Apple looks like an angel after Motorola's outrageous patent demands

Apple and Motorola held talks late last year to settle the patent row between the two companies but Motorola's demands blew up the deal, legal filings now indicate. The revelations are part of documents from the European Union's review of the merger between Google and Motorola, and essentially flips the argument that Apple is the patent bully in this mess.

Motorola gets a pass in the patent row that has become a crippling plague in the technology sector, while Apple is continuously beat up by pundits with an ax to grind. But Motorola's demands are so out of line it's almost comical: for Apple to gain access to Moto's standards-essential patents, it has to license all of its own porfolio.

That's right: every single patent Apple owns. Computing, software, its music-related patents -- all technologies Motorola would never ever use. Naturally Apple told them to shove it, because such a demand is absolutely ludicrous.

"Apple also argues that its refusal to accede to this demand led Motorola Mobility to sue Apple in an attempt to exclude Apple's products from the market", the document reads. So who becomes the patent bully now? It's certainly not Apple in this case.

These patents are supposed to be licensed under so called "fair, reasonable, and non-discriminatory" terms (FRAND). FRAND was set up by standards bodies to prevent abuse of intellectual property that is included within established standards. There's nothing 'FRAND' about what Motorola demanded. In fact, it makes a mockery of the whole process.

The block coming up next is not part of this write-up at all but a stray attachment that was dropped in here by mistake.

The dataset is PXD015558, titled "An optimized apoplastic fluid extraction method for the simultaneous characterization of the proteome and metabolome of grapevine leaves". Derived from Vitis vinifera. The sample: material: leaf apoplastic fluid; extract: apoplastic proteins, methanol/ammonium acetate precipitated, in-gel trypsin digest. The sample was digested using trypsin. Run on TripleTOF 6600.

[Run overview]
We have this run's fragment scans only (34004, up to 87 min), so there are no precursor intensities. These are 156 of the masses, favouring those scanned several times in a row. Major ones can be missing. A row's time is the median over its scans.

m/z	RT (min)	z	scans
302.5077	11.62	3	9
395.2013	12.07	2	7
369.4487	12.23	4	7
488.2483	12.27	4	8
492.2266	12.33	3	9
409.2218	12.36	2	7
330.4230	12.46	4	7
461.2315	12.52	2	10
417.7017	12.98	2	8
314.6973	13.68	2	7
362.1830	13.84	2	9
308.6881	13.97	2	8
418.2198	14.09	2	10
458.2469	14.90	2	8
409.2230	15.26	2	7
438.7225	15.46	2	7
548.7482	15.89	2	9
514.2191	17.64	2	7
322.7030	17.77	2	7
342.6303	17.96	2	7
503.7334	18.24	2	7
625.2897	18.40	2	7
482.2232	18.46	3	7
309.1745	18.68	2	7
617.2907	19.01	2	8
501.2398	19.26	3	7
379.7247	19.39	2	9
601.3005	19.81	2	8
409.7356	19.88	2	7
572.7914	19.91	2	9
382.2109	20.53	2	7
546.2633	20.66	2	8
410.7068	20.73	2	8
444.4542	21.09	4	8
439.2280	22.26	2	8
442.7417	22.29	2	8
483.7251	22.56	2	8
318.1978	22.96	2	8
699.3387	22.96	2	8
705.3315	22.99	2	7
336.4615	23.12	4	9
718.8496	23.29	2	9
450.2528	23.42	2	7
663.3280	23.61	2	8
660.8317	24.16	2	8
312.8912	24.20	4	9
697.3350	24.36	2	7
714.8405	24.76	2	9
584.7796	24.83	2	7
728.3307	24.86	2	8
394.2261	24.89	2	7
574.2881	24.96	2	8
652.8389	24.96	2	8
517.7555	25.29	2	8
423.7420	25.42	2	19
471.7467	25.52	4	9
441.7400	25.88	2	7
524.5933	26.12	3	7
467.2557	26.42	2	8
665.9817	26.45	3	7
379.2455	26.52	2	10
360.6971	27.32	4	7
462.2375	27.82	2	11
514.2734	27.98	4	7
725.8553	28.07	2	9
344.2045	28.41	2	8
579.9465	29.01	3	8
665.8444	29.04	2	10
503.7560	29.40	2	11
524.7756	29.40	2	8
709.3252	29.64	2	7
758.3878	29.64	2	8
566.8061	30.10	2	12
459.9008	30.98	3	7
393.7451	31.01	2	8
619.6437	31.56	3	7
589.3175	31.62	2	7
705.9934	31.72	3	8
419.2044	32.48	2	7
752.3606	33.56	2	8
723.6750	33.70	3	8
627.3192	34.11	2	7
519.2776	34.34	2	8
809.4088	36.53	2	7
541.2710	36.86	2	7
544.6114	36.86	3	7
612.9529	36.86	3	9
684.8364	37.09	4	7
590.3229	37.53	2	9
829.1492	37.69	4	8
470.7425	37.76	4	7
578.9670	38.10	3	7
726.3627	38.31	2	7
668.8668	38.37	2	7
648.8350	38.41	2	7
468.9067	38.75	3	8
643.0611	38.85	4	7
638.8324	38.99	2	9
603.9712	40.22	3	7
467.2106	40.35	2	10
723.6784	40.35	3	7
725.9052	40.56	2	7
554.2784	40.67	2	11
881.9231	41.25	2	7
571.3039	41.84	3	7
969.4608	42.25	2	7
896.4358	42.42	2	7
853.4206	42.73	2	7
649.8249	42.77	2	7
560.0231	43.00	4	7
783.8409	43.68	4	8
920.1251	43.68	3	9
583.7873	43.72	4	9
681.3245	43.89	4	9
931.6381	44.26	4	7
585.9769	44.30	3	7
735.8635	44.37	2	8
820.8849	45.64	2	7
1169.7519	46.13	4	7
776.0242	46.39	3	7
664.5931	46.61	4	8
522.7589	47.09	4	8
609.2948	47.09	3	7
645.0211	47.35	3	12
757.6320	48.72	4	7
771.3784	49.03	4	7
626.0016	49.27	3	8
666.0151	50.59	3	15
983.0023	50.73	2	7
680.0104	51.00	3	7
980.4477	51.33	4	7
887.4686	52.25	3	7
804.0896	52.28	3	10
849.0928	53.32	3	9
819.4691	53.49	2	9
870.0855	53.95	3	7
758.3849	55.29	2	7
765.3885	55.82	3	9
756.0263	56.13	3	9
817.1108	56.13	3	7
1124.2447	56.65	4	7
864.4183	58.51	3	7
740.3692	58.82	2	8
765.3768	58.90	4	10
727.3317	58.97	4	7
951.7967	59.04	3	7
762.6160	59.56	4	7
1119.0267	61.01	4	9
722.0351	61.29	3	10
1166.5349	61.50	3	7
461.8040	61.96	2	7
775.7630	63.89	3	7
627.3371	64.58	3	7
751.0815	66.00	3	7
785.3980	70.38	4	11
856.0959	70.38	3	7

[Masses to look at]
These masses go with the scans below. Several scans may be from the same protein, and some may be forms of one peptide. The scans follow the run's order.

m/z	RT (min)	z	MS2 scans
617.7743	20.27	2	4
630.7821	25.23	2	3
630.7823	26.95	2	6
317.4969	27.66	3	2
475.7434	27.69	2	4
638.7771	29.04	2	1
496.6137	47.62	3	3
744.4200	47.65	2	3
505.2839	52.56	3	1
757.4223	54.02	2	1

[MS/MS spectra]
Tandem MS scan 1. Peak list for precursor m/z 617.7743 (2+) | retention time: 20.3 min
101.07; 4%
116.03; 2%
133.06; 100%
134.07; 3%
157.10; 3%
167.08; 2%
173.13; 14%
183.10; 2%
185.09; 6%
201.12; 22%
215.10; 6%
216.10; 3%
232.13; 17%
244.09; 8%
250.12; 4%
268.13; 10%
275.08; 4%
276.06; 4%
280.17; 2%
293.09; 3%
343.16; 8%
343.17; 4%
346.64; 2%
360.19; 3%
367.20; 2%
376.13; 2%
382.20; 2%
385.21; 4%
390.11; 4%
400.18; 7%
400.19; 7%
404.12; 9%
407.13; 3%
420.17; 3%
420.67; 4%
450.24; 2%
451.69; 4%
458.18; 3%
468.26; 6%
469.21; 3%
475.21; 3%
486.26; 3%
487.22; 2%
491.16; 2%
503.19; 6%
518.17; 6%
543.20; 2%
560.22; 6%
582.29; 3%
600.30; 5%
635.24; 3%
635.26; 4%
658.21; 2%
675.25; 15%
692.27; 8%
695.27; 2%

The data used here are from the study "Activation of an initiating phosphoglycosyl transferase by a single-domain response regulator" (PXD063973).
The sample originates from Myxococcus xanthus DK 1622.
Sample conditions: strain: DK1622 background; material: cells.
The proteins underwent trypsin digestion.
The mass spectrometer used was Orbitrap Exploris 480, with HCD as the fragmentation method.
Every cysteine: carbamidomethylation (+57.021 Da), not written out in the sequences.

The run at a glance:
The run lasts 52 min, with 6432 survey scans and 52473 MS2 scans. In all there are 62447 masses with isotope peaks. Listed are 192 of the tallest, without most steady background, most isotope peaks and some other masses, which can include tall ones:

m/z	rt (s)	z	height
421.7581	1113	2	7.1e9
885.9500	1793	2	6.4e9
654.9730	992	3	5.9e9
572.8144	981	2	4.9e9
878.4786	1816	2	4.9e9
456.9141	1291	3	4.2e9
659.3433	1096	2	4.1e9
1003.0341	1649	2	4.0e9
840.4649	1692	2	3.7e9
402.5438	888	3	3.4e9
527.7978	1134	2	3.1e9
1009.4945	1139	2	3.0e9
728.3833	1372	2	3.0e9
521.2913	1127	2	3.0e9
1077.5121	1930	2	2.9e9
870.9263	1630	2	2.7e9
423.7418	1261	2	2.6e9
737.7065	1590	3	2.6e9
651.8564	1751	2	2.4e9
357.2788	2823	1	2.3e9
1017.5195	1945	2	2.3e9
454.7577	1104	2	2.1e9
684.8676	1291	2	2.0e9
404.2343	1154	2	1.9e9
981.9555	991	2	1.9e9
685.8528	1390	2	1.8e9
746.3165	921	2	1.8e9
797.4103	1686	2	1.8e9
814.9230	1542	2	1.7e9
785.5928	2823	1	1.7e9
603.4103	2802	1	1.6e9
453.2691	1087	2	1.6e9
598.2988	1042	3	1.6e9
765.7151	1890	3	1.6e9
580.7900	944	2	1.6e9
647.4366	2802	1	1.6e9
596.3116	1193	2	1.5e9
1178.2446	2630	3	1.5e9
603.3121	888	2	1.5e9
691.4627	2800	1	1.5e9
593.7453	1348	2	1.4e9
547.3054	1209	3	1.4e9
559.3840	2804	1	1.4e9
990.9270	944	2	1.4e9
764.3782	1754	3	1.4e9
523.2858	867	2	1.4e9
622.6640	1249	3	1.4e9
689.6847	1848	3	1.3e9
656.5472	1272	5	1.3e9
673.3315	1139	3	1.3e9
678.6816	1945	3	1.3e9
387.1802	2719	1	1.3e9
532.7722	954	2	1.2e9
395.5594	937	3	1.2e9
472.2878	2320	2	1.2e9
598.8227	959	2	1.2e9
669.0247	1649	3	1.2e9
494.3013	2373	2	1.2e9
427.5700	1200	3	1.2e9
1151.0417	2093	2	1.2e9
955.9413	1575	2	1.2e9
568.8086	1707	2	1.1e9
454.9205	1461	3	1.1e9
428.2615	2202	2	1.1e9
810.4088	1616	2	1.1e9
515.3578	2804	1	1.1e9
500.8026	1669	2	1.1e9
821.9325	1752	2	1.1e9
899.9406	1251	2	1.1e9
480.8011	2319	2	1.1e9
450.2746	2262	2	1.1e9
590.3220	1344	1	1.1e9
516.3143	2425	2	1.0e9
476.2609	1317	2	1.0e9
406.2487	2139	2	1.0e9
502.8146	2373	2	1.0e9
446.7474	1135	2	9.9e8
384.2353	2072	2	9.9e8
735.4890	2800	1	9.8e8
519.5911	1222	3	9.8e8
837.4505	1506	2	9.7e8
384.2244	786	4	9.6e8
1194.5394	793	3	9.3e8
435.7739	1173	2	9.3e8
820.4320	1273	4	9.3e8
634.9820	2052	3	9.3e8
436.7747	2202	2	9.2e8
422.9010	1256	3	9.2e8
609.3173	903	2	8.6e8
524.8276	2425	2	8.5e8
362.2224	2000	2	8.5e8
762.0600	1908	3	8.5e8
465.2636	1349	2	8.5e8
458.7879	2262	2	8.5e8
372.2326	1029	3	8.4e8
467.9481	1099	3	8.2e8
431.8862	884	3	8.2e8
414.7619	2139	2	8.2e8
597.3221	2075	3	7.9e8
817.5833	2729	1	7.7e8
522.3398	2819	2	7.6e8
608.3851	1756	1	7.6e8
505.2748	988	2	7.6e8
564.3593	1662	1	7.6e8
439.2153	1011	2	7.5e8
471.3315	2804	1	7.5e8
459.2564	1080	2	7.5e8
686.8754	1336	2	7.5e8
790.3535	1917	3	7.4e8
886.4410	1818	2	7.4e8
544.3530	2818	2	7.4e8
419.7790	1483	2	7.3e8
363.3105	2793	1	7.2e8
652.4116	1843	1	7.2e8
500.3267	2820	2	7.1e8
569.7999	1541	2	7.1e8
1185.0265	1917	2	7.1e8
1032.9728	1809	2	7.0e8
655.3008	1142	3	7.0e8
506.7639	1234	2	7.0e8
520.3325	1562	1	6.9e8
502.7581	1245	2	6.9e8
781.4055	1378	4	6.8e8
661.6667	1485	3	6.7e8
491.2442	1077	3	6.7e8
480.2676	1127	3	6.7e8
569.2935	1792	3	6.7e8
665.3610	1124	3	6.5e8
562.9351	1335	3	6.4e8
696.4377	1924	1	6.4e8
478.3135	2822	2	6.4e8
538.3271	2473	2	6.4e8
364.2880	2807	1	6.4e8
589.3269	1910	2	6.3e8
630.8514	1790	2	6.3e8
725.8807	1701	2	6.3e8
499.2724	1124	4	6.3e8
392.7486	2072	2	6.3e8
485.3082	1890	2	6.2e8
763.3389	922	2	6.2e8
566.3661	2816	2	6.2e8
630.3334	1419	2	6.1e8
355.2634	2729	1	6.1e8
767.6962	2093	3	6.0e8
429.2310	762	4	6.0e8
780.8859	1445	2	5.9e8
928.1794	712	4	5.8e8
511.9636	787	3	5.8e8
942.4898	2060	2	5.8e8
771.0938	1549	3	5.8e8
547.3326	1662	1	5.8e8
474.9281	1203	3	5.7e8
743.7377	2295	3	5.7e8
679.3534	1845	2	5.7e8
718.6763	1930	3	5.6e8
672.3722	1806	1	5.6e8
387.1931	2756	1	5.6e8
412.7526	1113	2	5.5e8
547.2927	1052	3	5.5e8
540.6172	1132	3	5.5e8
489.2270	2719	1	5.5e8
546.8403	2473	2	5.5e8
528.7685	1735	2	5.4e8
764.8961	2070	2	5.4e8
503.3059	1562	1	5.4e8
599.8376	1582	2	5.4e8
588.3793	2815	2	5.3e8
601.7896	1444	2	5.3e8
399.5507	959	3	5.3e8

You may be asking, why would the European Union then approve Google's merger with Motorola, knowing full well of the way in which the wireless pioneer acted? Competition Commission regulators did not find reason to believe the search giant influenced the proceedings. "In this context it must be noted that those proceedings were instigated by Motorola Mobility prior to this transaction taking place," the agency found. "The Commission has no evidence to demonstrate that Google has determined (or indeed made worse) Motorola Mobility's conduct in existing litigation".

That's all well and good, but it does now seem like with Google behind it, Motorola's hyperagressive patent strategy will only kick into overdrive. From the statements of Google on top of this, that doesn't look to change: Google's already said it will maintain Motorola's patent defense strategies. This patent row is only about to get worse.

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